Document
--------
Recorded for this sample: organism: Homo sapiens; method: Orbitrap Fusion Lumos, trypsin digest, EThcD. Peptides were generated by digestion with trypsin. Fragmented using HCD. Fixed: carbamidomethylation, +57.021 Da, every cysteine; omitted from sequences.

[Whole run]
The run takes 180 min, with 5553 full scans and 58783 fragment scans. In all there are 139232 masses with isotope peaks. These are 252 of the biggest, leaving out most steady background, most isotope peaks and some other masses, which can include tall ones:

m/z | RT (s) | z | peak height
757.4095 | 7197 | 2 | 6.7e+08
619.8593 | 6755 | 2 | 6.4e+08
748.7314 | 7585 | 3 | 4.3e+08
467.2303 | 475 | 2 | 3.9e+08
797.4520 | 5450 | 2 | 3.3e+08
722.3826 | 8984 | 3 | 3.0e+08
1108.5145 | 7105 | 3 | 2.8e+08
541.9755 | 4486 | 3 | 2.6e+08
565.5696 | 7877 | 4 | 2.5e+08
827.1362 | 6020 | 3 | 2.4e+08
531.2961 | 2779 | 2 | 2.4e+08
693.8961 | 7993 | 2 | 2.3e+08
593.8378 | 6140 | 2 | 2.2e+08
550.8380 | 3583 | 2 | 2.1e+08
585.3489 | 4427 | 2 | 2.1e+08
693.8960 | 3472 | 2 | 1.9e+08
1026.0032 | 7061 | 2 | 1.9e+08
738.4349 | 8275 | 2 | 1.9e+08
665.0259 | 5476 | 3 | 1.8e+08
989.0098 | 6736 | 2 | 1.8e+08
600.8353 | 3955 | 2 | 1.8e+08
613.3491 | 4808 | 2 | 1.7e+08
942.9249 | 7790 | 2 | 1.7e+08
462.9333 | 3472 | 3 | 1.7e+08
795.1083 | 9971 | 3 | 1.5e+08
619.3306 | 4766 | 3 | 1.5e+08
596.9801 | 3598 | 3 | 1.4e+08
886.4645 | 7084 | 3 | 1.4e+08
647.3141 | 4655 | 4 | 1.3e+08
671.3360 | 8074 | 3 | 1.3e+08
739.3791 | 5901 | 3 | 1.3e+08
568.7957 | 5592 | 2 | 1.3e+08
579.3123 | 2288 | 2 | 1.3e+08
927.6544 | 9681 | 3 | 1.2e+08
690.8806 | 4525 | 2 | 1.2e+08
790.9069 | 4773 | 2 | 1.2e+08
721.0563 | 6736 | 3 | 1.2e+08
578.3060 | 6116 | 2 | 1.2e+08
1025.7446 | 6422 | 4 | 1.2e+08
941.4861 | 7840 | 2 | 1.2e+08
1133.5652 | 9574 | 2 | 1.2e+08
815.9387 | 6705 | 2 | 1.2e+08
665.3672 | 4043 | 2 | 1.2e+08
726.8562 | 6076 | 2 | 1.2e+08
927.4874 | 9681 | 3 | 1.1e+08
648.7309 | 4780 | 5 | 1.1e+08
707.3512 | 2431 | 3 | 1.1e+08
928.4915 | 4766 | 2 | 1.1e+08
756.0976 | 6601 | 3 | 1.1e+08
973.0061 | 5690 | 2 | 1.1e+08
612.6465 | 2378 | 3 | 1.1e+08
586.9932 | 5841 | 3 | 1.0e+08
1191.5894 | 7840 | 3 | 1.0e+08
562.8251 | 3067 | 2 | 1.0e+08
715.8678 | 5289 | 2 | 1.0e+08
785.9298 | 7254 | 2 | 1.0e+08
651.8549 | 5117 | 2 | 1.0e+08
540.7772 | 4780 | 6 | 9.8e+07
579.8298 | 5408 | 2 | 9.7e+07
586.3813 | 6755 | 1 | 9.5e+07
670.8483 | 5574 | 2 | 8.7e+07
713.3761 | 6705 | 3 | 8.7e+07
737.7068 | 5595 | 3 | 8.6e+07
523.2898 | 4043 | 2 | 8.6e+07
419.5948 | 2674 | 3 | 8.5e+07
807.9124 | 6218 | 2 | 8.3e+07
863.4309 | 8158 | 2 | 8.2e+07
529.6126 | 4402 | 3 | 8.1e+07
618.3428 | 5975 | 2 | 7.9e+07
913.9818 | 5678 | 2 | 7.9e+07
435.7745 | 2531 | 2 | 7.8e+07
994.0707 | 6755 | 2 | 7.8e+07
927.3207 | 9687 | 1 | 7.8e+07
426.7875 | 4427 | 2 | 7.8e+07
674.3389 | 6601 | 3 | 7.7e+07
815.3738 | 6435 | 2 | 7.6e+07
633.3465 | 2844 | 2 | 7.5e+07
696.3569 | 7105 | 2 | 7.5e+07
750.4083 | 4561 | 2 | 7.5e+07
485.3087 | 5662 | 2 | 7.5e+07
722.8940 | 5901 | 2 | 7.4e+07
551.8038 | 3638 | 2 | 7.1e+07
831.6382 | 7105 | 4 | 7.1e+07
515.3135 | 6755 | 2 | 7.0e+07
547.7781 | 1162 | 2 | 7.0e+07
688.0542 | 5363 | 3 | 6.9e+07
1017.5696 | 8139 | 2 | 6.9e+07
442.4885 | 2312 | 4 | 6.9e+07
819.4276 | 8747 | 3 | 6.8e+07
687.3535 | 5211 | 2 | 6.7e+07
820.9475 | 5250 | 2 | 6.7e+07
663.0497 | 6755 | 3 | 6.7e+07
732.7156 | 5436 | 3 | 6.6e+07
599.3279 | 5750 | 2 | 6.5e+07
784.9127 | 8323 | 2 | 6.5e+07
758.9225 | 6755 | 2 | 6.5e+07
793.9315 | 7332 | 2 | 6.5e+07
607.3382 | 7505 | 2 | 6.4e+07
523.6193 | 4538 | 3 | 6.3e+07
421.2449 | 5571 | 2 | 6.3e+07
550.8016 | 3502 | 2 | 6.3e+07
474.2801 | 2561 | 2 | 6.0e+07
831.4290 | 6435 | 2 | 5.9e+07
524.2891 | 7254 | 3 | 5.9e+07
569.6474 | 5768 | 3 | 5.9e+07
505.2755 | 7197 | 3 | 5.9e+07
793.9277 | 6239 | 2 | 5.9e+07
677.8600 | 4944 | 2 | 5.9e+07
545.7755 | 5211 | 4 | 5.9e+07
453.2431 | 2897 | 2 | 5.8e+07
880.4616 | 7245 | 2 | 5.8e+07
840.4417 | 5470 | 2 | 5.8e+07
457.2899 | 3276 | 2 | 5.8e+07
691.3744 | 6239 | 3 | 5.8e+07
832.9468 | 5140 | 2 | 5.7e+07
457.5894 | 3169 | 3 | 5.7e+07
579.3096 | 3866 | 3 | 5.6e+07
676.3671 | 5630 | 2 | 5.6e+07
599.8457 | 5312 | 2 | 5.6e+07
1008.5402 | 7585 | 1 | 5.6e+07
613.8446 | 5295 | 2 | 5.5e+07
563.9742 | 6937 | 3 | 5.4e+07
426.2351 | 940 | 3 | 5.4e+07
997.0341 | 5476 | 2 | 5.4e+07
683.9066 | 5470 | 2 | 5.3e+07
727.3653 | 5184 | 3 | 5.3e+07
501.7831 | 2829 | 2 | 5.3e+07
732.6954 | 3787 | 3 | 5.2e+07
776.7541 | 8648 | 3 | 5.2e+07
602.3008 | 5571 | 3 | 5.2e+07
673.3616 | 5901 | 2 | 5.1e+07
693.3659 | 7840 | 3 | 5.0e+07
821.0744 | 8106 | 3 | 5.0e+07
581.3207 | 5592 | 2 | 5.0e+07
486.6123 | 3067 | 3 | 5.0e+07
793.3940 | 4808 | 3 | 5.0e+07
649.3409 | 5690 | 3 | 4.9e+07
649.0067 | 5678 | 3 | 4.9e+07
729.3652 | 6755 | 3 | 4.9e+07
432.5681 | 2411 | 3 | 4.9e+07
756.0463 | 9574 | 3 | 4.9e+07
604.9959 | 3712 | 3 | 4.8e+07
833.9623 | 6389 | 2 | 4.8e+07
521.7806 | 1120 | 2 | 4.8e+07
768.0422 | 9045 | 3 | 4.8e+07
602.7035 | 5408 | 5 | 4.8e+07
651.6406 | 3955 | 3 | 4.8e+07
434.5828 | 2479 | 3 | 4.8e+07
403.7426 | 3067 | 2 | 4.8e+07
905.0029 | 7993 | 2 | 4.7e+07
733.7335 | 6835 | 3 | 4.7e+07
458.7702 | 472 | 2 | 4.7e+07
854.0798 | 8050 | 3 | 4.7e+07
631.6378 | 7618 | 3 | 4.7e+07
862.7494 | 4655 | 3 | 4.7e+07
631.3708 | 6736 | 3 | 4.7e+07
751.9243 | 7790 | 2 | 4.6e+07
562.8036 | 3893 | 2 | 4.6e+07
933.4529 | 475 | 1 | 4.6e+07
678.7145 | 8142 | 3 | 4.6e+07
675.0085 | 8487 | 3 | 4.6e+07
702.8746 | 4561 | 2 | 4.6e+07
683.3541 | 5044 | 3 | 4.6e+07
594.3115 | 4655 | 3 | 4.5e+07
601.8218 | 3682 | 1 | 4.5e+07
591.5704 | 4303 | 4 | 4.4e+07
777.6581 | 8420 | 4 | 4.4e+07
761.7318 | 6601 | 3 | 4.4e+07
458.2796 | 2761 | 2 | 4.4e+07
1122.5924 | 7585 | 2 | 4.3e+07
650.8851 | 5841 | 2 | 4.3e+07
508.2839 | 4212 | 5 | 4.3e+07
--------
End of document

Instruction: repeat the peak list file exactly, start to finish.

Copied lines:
Recorded for this sample: organism: Homo sapiens; method: Orbitrap Fusion Lumos, trypsin digest, EThcD. Peptides were generated by digestion with trypsin. Fragmented using HCD. Fixed: carbamidomethylation, +57.021 Da, every cysteine; omitted from sequences.

[Whole run]
The run takes 180 min, with 5553 full scans and 58783 fragment scans. In all there are 139232 masses with isotope peaks. These are 252 of the biggest, leaving out most steady background, most isotope peaks and some other masses, which can include tall ones:

m/z | RT (s) | z | peak height
757.4095 | 7197 | 2 | 6.7e+08
619.8593 | 6755 | 2 | 6.4e+08
748.7314 | 7585 | 3 | 4.3e+08
467.2303 | 475 | 2 | 3.9e+08
797.4520 | 5450 | 2 | 3.3e+08
722.3826 | 8984 | 3 | 3.0e+08
1108.5145 | 7105 | 3 | 2.8e+08
541.9755 | 4486 | 3 | 2.6e+08
565.5696 | 7877 | 4 | 2.5e+08
827.1362 | 6020 | 3 | 2.4e+08
531.2961 | 2779 | 2 | 2.4e+08
693.8961 | 7993 | 2 | 2.3e+08
593.8378 | 6140 | 2 | 2.2e+08
550.8380 | 3583 | 2 | 2.1e+08
585.3489 | 4427 | 2 | 2.1e+08
693.8960 | 3472 | 2 | 1.9e+08
1026.0032 | 7061 | 2 | 1.9e+08
738.4349 | 8275 | 2 | 1.9e+08
665.0259 | 5476 | 3 | 1.8e+08
989.0098 | 6736 | 2 | 1.8e+08
600.8353 | 3955 | 2 | 1.8e+08
613.3491 | 4808 | 2 | 1.7e+08
942.9249 | 7790 | 2 | 1.7e+08
462.9333 | 3472 | 3 | 1.7e+08
795.1083 | 9971 | 3 | 1.5e+08
619.3306 | 4766 | 3 | 1.5e+08
596.9801 | 3598 | 3 | 1.4e+08
886.4645 | 7084 | 3 | 1.4e+08
647.3141 | 4655 | 4 | 1.3e+08
671.3360 | 8074 | 3 | 1.3e+08
739.3791 | 5901 | 3 | 1.3e+08
568.7957 | 5592 | 2 | 1.3e+08
579.3123 | 2288 | 2 | 1.3e+08
927.6544 | 9681 | 3 | 1.2e+08
690.8806 | 4525 | 2 | 1.2e+08
790.9069 | 4773 | 2 | 1.2e+08
721.0563 | 6736 | 3 | 1.2e+08
578.3060 | 6116 | 2 | 1.2e+08
1025.7446 | 6422 | 4 | 1.2e+08
941.4861 | 7840 | 2 | 1.2e+08
1133.5652 | 9574 | 2 | 1.2e+08
815.9387 | 6705 | 2 | 1.2e+08
665.3672 | 4043 | 2 | 1.2e+08
726.8562 | 6076 | 2 | 1.2e+08
927.4874 | 9681 | 3 | 1.1e+08
648.7309 | 4780 | 5 | 1.1e+08
707.3512 | 2431 | 3 | 1.1e+08
928.4915 | 4766 | 2 | 1.1e+08
756.0976 | 6601 | 3 | 1.1e+08
973.0061 | 5690 | 2 | 1.1e+08
612.6465 | 2378 | 3 | 1.1e+08
586.9932 | 5841 | 3 | 1.0e+08
1191.5894 | 7840 | 3 | 1.0e+08
562.8251 | 3067 | 2 | 1.0e+08
715.8678 | 5289 | 2 | 1.0e+08
785.9298 | 7254 | 2 | 1.0e+08
651.8549 | 5117 | 2 | 1.0e+08
540.7772 | 4780 | 6 | 9.8e+07
579.8298 | 5408 | 2 | 9.7e+07
586.3813 | 6755 | 1 | 9.5e+07
670.8483 | 5574 | 2 | 8.7e+07
713.3761 | 6705 | 3 | 8.7e+07
737.7068 | 5595 | 3 | 8.6e+07
523.2898 | 4043 | 2 | 8.6e+07
419.5948 | 2674 | 3 | 8.5e+07
807.9124 | 6218 | 2 | 8.3e+07
863.4309 | 8158 | 2 | 8.2e+07
529.6126 | 4402 | 3 | 8.1e+07
618.3428 | 5975 | 2 | 7.9e+07
913.9818 | 5678 | 2 | 7.9e+07
435.7745 | 2531 | 2 | 7.8e+07
994.0707 | 6755 | 2 | 7.8e+07
927.3207 | 9687 | 1 | 7.8e+07
426.7875 | 4427 | 2 | 7.8e+07
674.3389 | 6601 | 3 | 7.7e+07
815.3738 | 6435 | 2 | 7.6e+07
633.3465 | 2844 | 2 | 7.5e+07
696.3569 | 7105 | 2 | 7.5e+07
750.4083 | 4561 | 2 | 7.5e+07
485.3087 | 5662 | 2 | 7.5e+07
722.8940 | 5901 | 2 | 7.4e+07
551.8038 | 3638 | 2 | 7.1e+07
831.6382 | 7105 | 4 | 7.1e+07
515.3135 | 6755 | 2 | 7.0e+07
547.7781 | 1162 | 2 | 7.0e+07
688.0542 | 5363 | 3 | 6.9e+07
1017.5696 | 8139 | 2 | 6.9e+07
442.4885 | 2312 | 4 | 6.9e+07
819.4276 | 8747 | 3 | 6.8e+07
687.3535 | 5211 | 2 | 6.7e+07
820.9475 | 5250 | 2 | 6.7e+07
663.0497 | 6755 | 3 | 6.7e+07
732.7156 | 5436 | 3 | 6.6e+07
599.3279 | 5750 | 2 | 6.5e+07
784.9127 | 8323 | 2 | 6.5e+07
758.9225 | 6755 | 2 | 6.5e+07
793.9315 | 7332 | 2 | 6.5e+07
607.3382 | 7505 | 2 | 6.4e+07
523.6193 | 4538 | 3 | 6.3e+07
421.2449 | 5571 | 2 | 6.3e+07
550.8016 | 3502 | 2 | 6.3e+07
474.2801 | 2561 | 2 | 6.0e+07
831.4290 | 6435 | 2 | 5.9e+07
524.2891 | 7254 | 3 | 5.9e+07
569.6474 | 5768 | 3 | 5.9e+07
505.2755 | 7197 | 3 | 5.9e+07
793.9277 | 6239 | 2 | 5.9e+07
677.8600 | 4944 | 2 | 5.9e+07
545.7755 | 5211 | 4 | 5.9e+07
453.2431 | 2897 | 2 | 5.8e+07
880.4616 | 7245 | 2 | 5.8e+07
840.4417 | 5470 | 2 | 5.8e+07
457.2899 | 3276 | 2 | 5.8e+07
691.3744 | 6239 | 3 | 5.8e+07
832.9468 | 5140 | 2 | 5.7e+07
457.5894 | 3169 | 3 | 5.7e+07
579.3096 | 3866 | 3 | 5.6e+07
676.3671 | 5630 | 2 | 5.6e+07
599.8457 | 5312 | 2 | 5.6e+07
1008.5402 | 7585 | 1 | 5.6e+07
613.8446 | 5295 | 2 | 5.5e+07
563.9742 | 6937 | 3 | 5.4e+07
426.2351 | 940 | 3 | 5.4e+07
997.0341 | 5476 | 2 | 5.4e+07
683.9066 | 5470 | 2 | 5.3e+07
727.3653 | 5184 | 3 | 5.3e+07
501.7831 | 2829 | 2 | 5.3e+07
732.6954 | 3787 | 3 | 5.2e+07
776.7541 | 8648 | 3 | 5.2e+07
602.3008 | 5571 | 3 | 5.2e+07
673.3616 | 5901 | 2 | 5.1e+07
693.3659 | 7840 | 3 | 5.0e+07
821.0744 | 8106 | 3 | 5.0e+07
581.3207 | 5592 | 2 | 5.0e+07
486.6123 | 3067 | 3 | 5.0e+07
793.3940 | 4808 | 3 | 5.0e+07
649.3409 | 5690 | 3 | 4.9e+07
649.0067 | 5678 | 3 | 4.9e+07
729.3652 | 6755 | 3 | 4.9e+07
432.5681 | 2411 | 3 | 4.9e+07
756.0463 | 9574 | 3 | 4.9e+07
604.9959 | 3712 | 3 | 4.8e+07
833.9623 | 6389 | 2 | 4.8e+07
521.7806 | 1120 | 2 | 4.8e+07
768.0422 | 9045 | 3 | 4.8e+07
602.7035 | 5408 | 5 | 4.8e+07
651.6406 | 3955 | 3 | 4.8e+07
434.5828 | 2479 | 3 | 4.8e+07
403.7426 | 3067 | 2 | 4.8e+07
905.0029 | 7993 | 2 | 4.7e+07
733.7335 | 6835 | 3 | 4.7e+07
458.7702 | 472 | 2 | 4.7e+07
854.0798 | 8050 | 3 | 4.7e+07
631.6378 | 7618 | 3 | 4.7e+07
862.7494 | 4655 | 3 | 4.7e+07
631.3708 | 6736 | 3 | 4.7e+07
751.9243 | 7790 | 2 | 4.6e+07
562.8036 | 3893 | 2 | 4.6e+07
933.4529 | 475 | 1 | 4.6e+07
678.7145 | 8142 | 3 | 4.6e+07
675.0085 | 8487 | 3 | 4.6e+07
702.8746 | 4561 | 2 | 4.6e+07
683.3541 | 5044 | 3 | 4.6e+07
594.3115 | 4655 | 3 | 4.5e+07
601.8218 | 3682 | 1 | 4.5e+07
591.5704 | 4303 | 4 | 4.4e+07
777.6581 | 8420 | 4 | 4.4e+07
761.7318 | 6601 | 3 | 4.4e+07
458.2796 | 2761 | 2 | 4.4e+07
1122.5924 | 7585 | 2 | 4.3e+07
650.8851 | 5841 | 2 | 4.3e+07
508.2839 | 4212 | 5 | 4.3e+07